In addition to greater predictability, another vector of implicit oligarchic demand for change aims at a more West-friendly foreign policy. This demand is conditioned both by tangible personal losses from Western sanctions experienced since 2014 by Putin’s friends and some of the silovarchs, as well as the desire by all categories of oligarchs to keep the West as a viable exit option. The latter implies that the Russian super rich want to prevent the reputational damage abroad from spiraling entirely out of control. The twenty-one richest Russians lost a total of $61 billion in 2014, one quarter of their total fortune, leading some analysts to predict a “chilly fallout between Putin and his oligarch pals.”20 One caveat here is that new fault lines may emerge between a subset of the silovarchs who profit directly from the defense industry (and are therefore interested in a continued standoff with the West) and the rest of the business elites.

Most Russian oligarchs would benefit from a shift in Russia’s trajectory toward greater de facto elite accountability and lower hostility vis-à-vis the West. But is this implicit demand matched by the oligarchs’ capacity to achieve it?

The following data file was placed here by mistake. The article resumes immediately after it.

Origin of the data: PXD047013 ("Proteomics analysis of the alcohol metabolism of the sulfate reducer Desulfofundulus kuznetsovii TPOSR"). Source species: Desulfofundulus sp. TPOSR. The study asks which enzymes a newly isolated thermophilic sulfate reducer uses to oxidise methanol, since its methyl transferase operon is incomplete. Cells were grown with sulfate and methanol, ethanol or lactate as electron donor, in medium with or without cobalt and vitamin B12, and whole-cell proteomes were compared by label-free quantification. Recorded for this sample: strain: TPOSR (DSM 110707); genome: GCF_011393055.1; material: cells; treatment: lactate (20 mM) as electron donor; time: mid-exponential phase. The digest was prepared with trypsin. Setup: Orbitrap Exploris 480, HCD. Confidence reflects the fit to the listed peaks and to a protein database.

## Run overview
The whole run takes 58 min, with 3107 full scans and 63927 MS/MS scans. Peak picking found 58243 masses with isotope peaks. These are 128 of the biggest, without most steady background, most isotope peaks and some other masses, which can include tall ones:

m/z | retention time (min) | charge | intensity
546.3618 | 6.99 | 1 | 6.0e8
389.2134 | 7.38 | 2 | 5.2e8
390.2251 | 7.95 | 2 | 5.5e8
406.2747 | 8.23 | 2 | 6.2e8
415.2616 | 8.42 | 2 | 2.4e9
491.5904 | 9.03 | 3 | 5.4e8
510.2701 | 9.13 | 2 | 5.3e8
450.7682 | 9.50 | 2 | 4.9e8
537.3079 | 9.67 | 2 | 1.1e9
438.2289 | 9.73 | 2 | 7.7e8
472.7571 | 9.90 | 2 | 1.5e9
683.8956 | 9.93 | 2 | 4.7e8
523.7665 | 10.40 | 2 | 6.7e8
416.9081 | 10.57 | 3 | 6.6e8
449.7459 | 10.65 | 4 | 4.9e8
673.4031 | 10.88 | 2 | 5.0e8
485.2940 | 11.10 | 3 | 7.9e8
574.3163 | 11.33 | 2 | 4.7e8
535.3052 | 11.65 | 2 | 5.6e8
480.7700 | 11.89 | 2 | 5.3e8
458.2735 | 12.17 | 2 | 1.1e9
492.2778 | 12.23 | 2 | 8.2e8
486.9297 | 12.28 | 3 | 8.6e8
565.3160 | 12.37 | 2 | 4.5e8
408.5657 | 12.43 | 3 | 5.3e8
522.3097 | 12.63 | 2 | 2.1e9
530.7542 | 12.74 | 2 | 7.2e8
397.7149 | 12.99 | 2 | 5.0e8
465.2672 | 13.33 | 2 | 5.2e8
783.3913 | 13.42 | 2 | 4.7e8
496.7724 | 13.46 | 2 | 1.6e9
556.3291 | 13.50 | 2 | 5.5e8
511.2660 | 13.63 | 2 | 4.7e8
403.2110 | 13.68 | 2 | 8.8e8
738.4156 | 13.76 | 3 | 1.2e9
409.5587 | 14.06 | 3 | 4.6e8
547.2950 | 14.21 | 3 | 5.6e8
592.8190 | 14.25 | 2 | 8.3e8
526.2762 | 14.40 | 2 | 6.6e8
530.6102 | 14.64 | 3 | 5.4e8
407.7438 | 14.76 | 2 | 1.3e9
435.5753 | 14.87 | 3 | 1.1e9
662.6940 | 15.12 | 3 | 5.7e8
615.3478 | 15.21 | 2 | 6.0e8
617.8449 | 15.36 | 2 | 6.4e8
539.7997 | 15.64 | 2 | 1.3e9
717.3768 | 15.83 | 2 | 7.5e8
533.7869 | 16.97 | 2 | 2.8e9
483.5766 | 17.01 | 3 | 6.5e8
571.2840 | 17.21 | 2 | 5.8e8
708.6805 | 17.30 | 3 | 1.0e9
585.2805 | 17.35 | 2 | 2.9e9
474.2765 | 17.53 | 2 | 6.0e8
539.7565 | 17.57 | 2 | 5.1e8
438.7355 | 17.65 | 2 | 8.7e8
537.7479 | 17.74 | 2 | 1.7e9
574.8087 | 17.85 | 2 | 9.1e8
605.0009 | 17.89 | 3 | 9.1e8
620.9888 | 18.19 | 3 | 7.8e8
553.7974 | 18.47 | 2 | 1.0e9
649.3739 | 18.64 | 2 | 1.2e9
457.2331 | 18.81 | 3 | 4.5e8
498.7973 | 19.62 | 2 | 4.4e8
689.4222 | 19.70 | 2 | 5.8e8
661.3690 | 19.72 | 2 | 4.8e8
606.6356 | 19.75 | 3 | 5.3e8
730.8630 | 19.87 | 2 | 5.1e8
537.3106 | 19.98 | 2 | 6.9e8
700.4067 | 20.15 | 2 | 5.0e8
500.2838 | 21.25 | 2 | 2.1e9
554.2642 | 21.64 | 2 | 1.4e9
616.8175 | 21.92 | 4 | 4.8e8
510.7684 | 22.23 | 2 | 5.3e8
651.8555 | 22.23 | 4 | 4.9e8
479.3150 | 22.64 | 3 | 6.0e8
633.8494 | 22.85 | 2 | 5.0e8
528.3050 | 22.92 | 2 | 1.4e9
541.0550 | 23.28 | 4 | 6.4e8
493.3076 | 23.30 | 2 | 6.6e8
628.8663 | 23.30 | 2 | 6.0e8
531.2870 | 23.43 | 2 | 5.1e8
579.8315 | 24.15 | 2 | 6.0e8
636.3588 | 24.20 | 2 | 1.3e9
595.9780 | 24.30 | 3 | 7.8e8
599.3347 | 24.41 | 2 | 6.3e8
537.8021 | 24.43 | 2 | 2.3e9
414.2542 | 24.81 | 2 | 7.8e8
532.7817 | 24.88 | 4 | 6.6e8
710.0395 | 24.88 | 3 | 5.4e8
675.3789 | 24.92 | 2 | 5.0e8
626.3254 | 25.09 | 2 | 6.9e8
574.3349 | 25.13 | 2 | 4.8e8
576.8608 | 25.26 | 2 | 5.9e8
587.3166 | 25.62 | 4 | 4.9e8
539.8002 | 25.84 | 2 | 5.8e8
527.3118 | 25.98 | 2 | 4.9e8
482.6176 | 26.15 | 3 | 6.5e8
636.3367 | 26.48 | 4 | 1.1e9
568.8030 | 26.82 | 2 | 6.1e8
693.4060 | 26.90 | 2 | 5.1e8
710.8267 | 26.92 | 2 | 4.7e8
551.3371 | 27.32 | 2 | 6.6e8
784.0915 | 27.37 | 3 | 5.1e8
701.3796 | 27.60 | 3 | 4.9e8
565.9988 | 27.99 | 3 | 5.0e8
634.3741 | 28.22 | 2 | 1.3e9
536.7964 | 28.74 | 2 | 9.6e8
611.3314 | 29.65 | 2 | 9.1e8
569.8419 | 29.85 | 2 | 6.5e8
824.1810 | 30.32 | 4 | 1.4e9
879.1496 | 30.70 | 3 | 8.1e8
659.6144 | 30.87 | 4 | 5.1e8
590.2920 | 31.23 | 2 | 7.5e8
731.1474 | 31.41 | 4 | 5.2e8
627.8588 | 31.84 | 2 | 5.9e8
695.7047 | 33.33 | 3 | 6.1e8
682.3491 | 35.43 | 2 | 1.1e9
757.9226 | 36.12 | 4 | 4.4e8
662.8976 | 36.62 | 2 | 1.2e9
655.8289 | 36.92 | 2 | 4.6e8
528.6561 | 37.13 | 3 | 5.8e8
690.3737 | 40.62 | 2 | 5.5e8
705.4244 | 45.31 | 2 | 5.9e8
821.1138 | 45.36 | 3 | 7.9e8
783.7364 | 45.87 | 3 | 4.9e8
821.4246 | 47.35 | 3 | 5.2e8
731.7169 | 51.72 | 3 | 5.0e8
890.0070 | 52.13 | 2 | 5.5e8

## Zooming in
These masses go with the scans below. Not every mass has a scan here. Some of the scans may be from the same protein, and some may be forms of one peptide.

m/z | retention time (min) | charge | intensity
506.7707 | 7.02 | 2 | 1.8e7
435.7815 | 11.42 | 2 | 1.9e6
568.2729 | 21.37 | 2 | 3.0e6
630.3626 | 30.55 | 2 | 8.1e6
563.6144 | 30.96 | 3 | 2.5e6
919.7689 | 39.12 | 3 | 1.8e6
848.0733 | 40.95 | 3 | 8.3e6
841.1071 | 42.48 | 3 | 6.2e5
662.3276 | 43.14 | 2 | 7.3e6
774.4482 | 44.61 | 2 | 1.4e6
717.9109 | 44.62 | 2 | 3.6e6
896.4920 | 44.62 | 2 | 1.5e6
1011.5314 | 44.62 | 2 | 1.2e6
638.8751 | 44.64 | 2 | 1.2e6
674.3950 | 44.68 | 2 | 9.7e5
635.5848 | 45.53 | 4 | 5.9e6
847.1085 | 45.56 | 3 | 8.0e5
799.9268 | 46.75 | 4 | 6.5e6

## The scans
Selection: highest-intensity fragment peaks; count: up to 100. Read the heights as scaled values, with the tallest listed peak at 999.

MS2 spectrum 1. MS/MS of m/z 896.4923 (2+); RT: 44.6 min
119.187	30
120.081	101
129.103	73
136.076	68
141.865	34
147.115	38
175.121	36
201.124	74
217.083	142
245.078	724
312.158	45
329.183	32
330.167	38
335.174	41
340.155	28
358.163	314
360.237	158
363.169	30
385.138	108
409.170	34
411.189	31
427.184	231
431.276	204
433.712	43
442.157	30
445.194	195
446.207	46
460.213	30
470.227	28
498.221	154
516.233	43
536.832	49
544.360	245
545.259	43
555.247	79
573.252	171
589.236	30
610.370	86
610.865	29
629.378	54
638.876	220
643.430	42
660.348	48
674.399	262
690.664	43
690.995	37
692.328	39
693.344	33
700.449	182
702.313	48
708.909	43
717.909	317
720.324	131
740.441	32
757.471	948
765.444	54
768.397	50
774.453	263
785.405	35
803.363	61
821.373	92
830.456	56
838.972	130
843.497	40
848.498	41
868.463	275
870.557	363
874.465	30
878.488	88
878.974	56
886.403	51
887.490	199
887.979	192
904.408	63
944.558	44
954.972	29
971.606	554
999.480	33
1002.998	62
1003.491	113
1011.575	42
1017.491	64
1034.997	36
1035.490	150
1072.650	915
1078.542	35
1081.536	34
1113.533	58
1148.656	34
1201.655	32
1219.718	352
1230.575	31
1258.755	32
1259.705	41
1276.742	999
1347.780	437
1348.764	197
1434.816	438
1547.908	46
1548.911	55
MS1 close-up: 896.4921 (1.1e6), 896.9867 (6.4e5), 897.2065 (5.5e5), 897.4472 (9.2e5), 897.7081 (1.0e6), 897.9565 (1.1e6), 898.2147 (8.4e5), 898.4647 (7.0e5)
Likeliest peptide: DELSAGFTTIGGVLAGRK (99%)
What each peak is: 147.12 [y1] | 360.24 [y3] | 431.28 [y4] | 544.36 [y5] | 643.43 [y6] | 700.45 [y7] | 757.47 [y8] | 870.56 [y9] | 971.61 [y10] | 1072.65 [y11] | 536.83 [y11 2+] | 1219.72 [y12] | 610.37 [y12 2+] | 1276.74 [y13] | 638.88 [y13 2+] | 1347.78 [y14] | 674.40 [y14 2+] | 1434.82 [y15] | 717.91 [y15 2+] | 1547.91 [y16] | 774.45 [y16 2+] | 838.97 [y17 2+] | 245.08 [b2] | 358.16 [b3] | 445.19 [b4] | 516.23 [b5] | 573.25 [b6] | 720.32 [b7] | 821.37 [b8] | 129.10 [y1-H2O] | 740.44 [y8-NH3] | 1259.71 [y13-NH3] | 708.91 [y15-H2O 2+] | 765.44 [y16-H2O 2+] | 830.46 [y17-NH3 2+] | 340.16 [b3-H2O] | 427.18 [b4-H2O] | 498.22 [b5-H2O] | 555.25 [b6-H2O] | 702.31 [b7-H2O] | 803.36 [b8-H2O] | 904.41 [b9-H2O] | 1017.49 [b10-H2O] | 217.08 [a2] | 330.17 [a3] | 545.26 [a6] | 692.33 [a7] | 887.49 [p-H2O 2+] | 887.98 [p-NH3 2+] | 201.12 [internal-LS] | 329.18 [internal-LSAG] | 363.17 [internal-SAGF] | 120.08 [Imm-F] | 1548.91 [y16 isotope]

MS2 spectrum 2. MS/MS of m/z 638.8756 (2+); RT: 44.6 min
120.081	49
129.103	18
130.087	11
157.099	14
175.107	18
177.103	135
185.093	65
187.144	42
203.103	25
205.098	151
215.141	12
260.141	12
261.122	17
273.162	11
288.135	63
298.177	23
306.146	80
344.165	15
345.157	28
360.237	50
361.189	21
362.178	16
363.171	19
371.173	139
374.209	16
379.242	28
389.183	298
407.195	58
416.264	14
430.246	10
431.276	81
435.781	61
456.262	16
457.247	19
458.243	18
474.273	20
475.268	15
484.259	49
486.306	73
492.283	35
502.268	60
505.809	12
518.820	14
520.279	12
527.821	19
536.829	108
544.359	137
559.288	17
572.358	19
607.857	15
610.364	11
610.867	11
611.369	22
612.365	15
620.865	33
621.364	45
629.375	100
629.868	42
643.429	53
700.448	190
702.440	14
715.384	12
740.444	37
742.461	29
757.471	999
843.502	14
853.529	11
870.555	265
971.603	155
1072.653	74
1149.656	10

The answer is no. The key reason is a collective action problem. While in smaller economies the actions of a single larger-than-life oligarch (such as Bidzina Ivanishvili in Georgia) may change the status quo, the sheer number of Russia’s super rich, all equipped with their own power resources, implies that sustainable leverage requires cooperation.

Cooperation, however, is not the Russian oligarchs’ strong suit. For Putin’s friends and the silovarchs, the problem resides in the competitive nature of the Russian kleptocracy. Russia’s piranha capitalism is defined as much by a “bully in the penthouse” as it is by “termites in the basement”: individual state employees at all levels of the executive hierarchy view the rents they can extract from the economy as a zero-sum game.21 Even if Putin wanted to be a trusted arbiter among the oligarchs, the implementation of Putin’s decisions would be a challenge in a system whose executive branch is pulled apart by competing kleptocrats, not least the silovarchs who have effectively undermined a number of Putin’s priorities, including international defense contracts, Gazprom’s strategy in Europe, and electoral manipulation.22